It is not without good reason that the smartphone industry is so popular with sustainability experts; it is a huge industry, sure, but its social and behavioral aspects make it that much more intriguing to investigate than, say, airlines. Add to that the profound complexity of its value chain—did you know more companies are now involved in the smartphone industry than in the automotive one?—and you can see why it makes the perfect crash test for the latest methodologies in CO2 footprint assessment.
So how does one measure the footprint of a smartphone? Big players like Apple seem content with the traditional approach of measuring the greenhouse gas emissions of production facilities. Quite conveniently so: Between 2008 and 2012, Apple extensively introduced renewables and announced it had managed to decrease the CO2 emissions per dollar of revenue from its manufacturing facilities by a respectable 21.5 percent. However, Apple sold twice as many phones in 2012, for a higher price, than it did in 2008, and the company’s overall absolute greenhouse emissions are estimated to have increased by 34 percent in 2012 alone.
And that accounts for only the manufacturing of the device. Suppliers, logistics and the operation of Apple stores, for instance, are not accounted for. And what about CEO Tim Cook’s frequent flights to Foxconn lately? How does that translate into a CO2 value attached to a device?
It doesn’t. CO2 footprinting has long proved to be completely inadequate in accounting for the environmental consequences of one more smartphone sold in the market. Experts have turned to more comprehensive methods, such as Life Cycle Assessment. LCA strives to look at the entire lifespan of a smartphone, from the procurement of material input in its absolutely raw form to its disposal or reuse. And to consider not only emissions along the way but also any form of threat to the natural environment and human welfare alike.
Easier said than done. LCA researchers struggle with undisclosed or insufficient data, complex value chains, a multifaceted product and elements that are still hard to assess (e.g., damage by radiation or, simply, the limits of human imagination). Professor Jyri Seppälä, of the Finnish Ministry of Environment’s Centre for Sustainable Consumption and Production, is one of many who have taken up this challenge. His main contribution, the Prosuite framework, categorizes the impact of smartphones according to five “pillars”: human health, social welfare, exhaustible resources, natural environment and human prosperity.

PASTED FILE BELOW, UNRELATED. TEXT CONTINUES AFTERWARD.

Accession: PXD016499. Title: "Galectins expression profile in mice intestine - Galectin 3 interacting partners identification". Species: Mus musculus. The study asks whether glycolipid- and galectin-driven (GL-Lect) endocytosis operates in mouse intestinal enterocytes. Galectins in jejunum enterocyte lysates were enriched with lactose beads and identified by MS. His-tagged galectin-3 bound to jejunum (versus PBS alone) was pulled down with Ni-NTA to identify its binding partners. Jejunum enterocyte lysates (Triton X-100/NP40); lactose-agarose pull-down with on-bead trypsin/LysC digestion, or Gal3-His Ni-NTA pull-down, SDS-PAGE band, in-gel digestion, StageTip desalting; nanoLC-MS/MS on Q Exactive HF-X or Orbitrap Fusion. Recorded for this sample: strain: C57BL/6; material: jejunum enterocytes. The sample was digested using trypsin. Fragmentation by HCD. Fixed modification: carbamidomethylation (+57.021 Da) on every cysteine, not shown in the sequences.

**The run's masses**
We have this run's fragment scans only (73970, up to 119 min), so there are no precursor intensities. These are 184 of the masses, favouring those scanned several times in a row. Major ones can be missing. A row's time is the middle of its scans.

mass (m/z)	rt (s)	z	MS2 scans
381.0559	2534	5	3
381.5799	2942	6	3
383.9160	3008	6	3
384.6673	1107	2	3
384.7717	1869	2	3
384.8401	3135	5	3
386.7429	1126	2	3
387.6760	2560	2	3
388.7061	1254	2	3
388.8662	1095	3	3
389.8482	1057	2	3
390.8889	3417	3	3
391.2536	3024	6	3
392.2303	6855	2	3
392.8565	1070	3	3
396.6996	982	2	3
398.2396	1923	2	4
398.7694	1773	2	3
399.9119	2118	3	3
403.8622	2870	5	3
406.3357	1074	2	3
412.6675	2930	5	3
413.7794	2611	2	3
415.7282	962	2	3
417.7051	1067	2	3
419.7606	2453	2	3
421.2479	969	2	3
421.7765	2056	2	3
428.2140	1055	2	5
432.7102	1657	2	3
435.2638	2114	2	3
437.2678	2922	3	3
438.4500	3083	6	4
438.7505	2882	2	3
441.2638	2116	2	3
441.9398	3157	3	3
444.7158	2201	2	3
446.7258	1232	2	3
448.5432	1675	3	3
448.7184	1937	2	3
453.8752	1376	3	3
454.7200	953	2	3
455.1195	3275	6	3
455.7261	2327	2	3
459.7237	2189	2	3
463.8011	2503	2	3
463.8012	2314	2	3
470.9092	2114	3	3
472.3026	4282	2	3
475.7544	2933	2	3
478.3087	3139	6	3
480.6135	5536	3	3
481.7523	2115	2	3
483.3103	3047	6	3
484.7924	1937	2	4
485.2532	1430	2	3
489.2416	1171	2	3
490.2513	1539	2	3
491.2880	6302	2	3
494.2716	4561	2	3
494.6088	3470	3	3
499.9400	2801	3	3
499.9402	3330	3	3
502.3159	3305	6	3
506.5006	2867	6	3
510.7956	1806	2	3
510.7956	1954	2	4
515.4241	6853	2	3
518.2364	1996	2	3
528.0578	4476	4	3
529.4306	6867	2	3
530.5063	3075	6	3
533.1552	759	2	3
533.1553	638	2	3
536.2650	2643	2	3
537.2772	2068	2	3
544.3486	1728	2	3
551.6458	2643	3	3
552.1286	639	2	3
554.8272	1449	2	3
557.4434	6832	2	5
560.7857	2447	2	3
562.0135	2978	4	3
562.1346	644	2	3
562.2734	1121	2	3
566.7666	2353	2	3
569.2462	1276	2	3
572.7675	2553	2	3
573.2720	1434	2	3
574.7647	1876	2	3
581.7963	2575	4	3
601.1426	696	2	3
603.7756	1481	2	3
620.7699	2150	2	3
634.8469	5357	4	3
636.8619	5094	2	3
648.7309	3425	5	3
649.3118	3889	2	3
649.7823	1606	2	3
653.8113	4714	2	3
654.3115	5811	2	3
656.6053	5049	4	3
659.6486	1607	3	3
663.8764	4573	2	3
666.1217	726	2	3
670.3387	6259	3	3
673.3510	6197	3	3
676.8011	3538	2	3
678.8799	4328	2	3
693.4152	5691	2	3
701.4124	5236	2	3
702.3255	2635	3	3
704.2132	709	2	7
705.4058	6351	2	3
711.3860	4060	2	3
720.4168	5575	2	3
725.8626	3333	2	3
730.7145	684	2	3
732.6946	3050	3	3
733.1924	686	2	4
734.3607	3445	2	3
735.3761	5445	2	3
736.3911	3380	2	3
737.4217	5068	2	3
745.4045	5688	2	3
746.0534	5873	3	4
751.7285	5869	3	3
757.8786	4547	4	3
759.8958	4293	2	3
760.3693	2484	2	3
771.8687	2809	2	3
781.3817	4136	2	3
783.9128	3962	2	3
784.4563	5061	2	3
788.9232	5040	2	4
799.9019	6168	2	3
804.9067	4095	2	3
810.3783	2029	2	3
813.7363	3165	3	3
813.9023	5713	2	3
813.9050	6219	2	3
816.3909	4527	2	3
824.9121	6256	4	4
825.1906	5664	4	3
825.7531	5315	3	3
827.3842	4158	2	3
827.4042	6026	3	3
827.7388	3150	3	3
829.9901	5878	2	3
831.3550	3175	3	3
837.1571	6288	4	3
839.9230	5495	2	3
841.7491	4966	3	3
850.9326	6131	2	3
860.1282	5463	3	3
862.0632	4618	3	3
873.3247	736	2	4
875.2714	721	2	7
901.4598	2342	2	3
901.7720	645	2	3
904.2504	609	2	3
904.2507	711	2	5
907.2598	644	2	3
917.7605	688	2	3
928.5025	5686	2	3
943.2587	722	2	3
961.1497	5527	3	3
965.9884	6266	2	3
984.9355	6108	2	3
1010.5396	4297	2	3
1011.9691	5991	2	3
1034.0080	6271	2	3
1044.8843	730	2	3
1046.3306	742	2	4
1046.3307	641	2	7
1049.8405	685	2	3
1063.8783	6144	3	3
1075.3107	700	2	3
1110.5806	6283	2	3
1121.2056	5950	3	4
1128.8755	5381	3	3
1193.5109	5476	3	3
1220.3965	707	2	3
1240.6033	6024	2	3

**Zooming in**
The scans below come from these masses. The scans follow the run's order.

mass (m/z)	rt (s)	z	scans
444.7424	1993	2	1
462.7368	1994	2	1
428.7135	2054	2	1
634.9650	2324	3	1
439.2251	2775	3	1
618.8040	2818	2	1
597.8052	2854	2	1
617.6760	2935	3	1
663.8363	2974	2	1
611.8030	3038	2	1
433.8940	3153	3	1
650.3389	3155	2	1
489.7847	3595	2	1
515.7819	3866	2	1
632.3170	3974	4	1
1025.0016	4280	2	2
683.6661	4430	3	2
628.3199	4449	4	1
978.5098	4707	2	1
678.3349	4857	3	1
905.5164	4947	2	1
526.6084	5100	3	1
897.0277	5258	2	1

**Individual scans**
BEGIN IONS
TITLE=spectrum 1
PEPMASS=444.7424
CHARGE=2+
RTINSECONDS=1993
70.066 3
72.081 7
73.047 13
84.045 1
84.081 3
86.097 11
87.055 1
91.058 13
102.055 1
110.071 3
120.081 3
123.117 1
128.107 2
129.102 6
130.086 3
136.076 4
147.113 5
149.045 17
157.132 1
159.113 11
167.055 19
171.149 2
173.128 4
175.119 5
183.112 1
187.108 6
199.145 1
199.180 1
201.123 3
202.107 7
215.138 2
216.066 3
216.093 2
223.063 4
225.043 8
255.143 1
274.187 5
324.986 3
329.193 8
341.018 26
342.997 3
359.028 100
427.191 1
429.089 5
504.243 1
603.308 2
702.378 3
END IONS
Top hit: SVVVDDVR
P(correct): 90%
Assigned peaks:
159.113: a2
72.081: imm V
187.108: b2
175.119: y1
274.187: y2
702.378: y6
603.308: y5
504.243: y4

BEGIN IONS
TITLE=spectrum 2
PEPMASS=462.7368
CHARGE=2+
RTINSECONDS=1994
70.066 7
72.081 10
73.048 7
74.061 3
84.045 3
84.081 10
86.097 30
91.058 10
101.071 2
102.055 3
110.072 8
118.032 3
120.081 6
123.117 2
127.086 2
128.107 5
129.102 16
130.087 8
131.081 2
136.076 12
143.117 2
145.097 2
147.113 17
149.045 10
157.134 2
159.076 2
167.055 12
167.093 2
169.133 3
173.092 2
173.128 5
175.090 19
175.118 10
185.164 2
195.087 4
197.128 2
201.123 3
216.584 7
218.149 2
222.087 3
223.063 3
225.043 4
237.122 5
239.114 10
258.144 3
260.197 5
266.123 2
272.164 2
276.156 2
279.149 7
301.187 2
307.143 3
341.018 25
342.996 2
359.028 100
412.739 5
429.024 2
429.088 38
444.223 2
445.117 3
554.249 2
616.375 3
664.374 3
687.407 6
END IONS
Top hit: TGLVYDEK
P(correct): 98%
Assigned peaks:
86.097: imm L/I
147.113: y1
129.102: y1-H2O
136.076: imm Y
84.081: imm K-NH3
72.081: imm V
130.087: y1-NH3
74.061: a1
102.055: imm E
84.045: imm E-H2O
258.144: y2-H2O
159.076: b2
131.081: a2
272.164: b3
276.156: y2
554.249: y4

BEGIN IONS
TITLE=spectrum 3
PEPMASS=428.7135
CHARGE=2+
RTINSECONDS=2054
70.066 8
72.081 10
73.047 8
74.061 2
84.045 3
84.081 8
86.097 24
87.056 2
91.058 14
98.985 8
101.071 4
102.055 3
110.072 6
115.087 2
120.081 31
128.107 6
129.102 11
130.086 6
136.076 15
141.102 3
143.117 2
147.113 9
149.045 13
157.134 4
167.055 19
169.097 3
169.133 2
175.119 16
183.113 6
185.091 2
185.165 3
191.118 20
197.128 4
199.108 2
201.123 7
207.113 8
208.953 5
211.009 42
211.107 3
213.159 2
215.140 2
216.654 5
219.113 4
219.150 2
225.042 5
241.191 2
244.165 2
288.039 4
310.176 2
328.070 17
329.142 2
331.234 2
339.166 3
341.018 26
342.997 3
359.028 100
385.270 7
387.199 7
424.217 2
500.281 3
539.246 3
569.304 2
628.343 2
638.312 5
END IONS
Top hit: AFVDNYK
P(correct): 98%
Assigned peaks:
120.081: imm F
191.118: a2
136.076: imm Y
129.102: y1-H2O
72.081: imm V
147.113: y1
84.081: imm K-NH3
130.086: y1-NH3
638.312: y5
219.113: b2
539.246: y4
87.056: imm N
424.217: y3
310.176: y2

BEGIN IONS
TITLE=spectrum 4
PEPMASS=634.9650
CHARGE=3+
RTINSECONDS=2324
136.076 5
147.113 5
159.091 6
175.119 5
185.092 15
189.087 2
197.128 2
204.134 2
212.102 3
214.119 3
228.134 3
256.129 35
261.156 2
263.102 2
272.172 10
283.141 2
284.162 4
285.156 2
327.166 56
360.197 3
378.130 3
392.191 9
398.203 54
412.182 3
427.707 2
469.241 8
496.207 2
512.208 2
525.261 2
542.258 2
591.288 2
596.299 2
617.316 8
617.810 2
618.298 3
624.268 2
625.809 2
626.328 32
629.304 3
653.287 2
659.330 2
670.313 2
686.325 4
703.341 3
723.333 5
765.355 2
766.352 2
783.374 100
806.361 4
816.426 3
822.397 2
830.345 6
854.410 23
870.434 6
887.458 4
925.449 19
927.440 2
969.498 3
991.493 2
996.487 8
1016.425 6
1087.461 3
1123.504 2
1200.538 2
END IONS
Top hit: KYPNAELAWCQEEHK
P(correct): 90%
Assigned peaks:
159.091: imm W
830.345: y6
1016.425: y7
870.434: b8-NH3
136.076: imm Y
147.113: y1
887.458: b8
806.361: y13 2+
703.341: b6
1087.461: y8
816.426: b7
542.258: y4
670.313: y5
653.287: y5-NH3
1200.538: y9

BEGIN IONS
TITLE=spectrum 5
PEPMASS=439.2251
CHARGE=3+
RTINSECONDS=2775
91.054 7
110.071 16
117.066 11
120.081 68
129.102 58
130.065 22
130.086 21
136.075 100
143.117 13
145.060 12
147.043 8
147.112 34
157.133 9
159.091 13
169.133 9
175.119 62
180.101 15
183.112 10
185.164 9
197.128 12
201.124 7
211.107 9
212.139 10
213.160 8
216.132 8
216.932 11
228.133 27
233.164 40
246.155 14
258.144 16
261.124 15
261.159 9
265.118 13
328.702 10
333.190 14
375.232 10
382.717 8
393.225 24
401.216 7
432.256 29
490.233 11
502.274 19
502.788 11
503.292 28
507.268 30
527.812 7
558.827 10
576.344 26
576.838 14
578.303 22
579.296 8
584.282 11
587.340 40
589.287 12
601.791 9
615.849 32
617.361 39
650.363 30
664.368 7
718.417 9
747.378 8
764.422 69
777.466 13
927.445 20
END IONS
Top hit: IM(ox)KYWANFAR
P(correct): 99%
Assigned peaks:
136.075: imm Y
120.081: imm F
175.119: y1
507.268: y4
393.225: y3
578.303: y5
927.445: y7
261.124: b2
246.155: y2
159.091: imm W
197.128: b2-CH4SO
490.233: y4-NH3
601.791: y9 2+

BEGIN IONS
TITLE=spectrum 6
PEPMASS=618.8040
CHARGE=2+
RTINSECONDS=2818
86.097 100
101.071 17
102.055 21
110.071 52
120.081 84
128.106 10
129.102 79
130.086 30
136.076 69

The rare-earth issue is particularly characteristic of the far-reaching consequences of an inherently unsustainable device design. Rare-earth minerals, like neodymium, tantalum and lanthanum, are responsible for many the standout properties of your cutting-edge smartphone. Lanthanum is used to polish the device’s super-smooth glass screen and, in LCDs, to make bright colors pop out, while neodymium magnets boost the power of the speakers and vibration units.
But those rare earths are labeled “rare” for a reason: They are not in abundance and are extremely hard to recycle. Yet the smartphone industry currently holds a big piece of the pie. Seppälä brings up the example of tantalum: 42 percent of the 2010 global output was devoured by smartphone manufacturers alone. Also, more than 90 percent of rare earths mined over the past decade come from China, while much of the rest is recovered in fragile states like the Democratic Republic of Congo under controversial conditions—not to mention leaving behind a desert of gaping craters.
The Fairphone is the latest take on crossbreeding the Fairtrade movement and smartphones. Designed to eliminate rare earths—or source them exclusively from “fair” extractors—and set to achieve a record-low CO2 footprint while backed by an ambitious green-themed campaign, it invites people to preorder to back the project’s growth. The Phoneblok is another forward-thinking concept that could indicate the direction the industry might be headed in—that of repair and reuse. Think of a phone device made up of interchangeable, Lego-like blocks, each block a separate function (battery, screen, gyroscope, camera etc.). Simply swap out any malfunctioning block, and you have a design that obsolescence can’t touch.
So which model will persevere? Will a Fairphone of sorts win consumers over? Will we re-think device reusability? Or will 2020 find us holding an ever brighter, sonically more articulate, sharper iPhone 15s, though one that might still be assembled from “blood diamonds” in sweatshops?
Seppälä strongly believes that will not be the case: Upcoming developments in device design will focus on eliminating rare earths from smartphones and extending their lifespan. For now, he points to the example of Motorola, which is urgently moving to ensure that its tantalum is extracted only in Congo’s conflict-free regions. This might not solve the problem, but it indicates how consumers’ sensitivity in such matters can make a difference. Seppälä admits that researchers must also “move quickly to cater to all these side effects of rare-earth extraction in Life Cycle Assessment calculations. Today, only the resource depletion aspect is accounted for.”
However, “none of that will matter if we are not alert to the increasing impact of the operation of networks themselves—the implications of data traffic,” he says. “A cellphone is nowadays first and foremost a gateway to the expanding virtual world. By 2030, or perhaps way earlier, the CO2 footprint of a megabyte—namely, how you use your phone—will matter far more than how it is built.”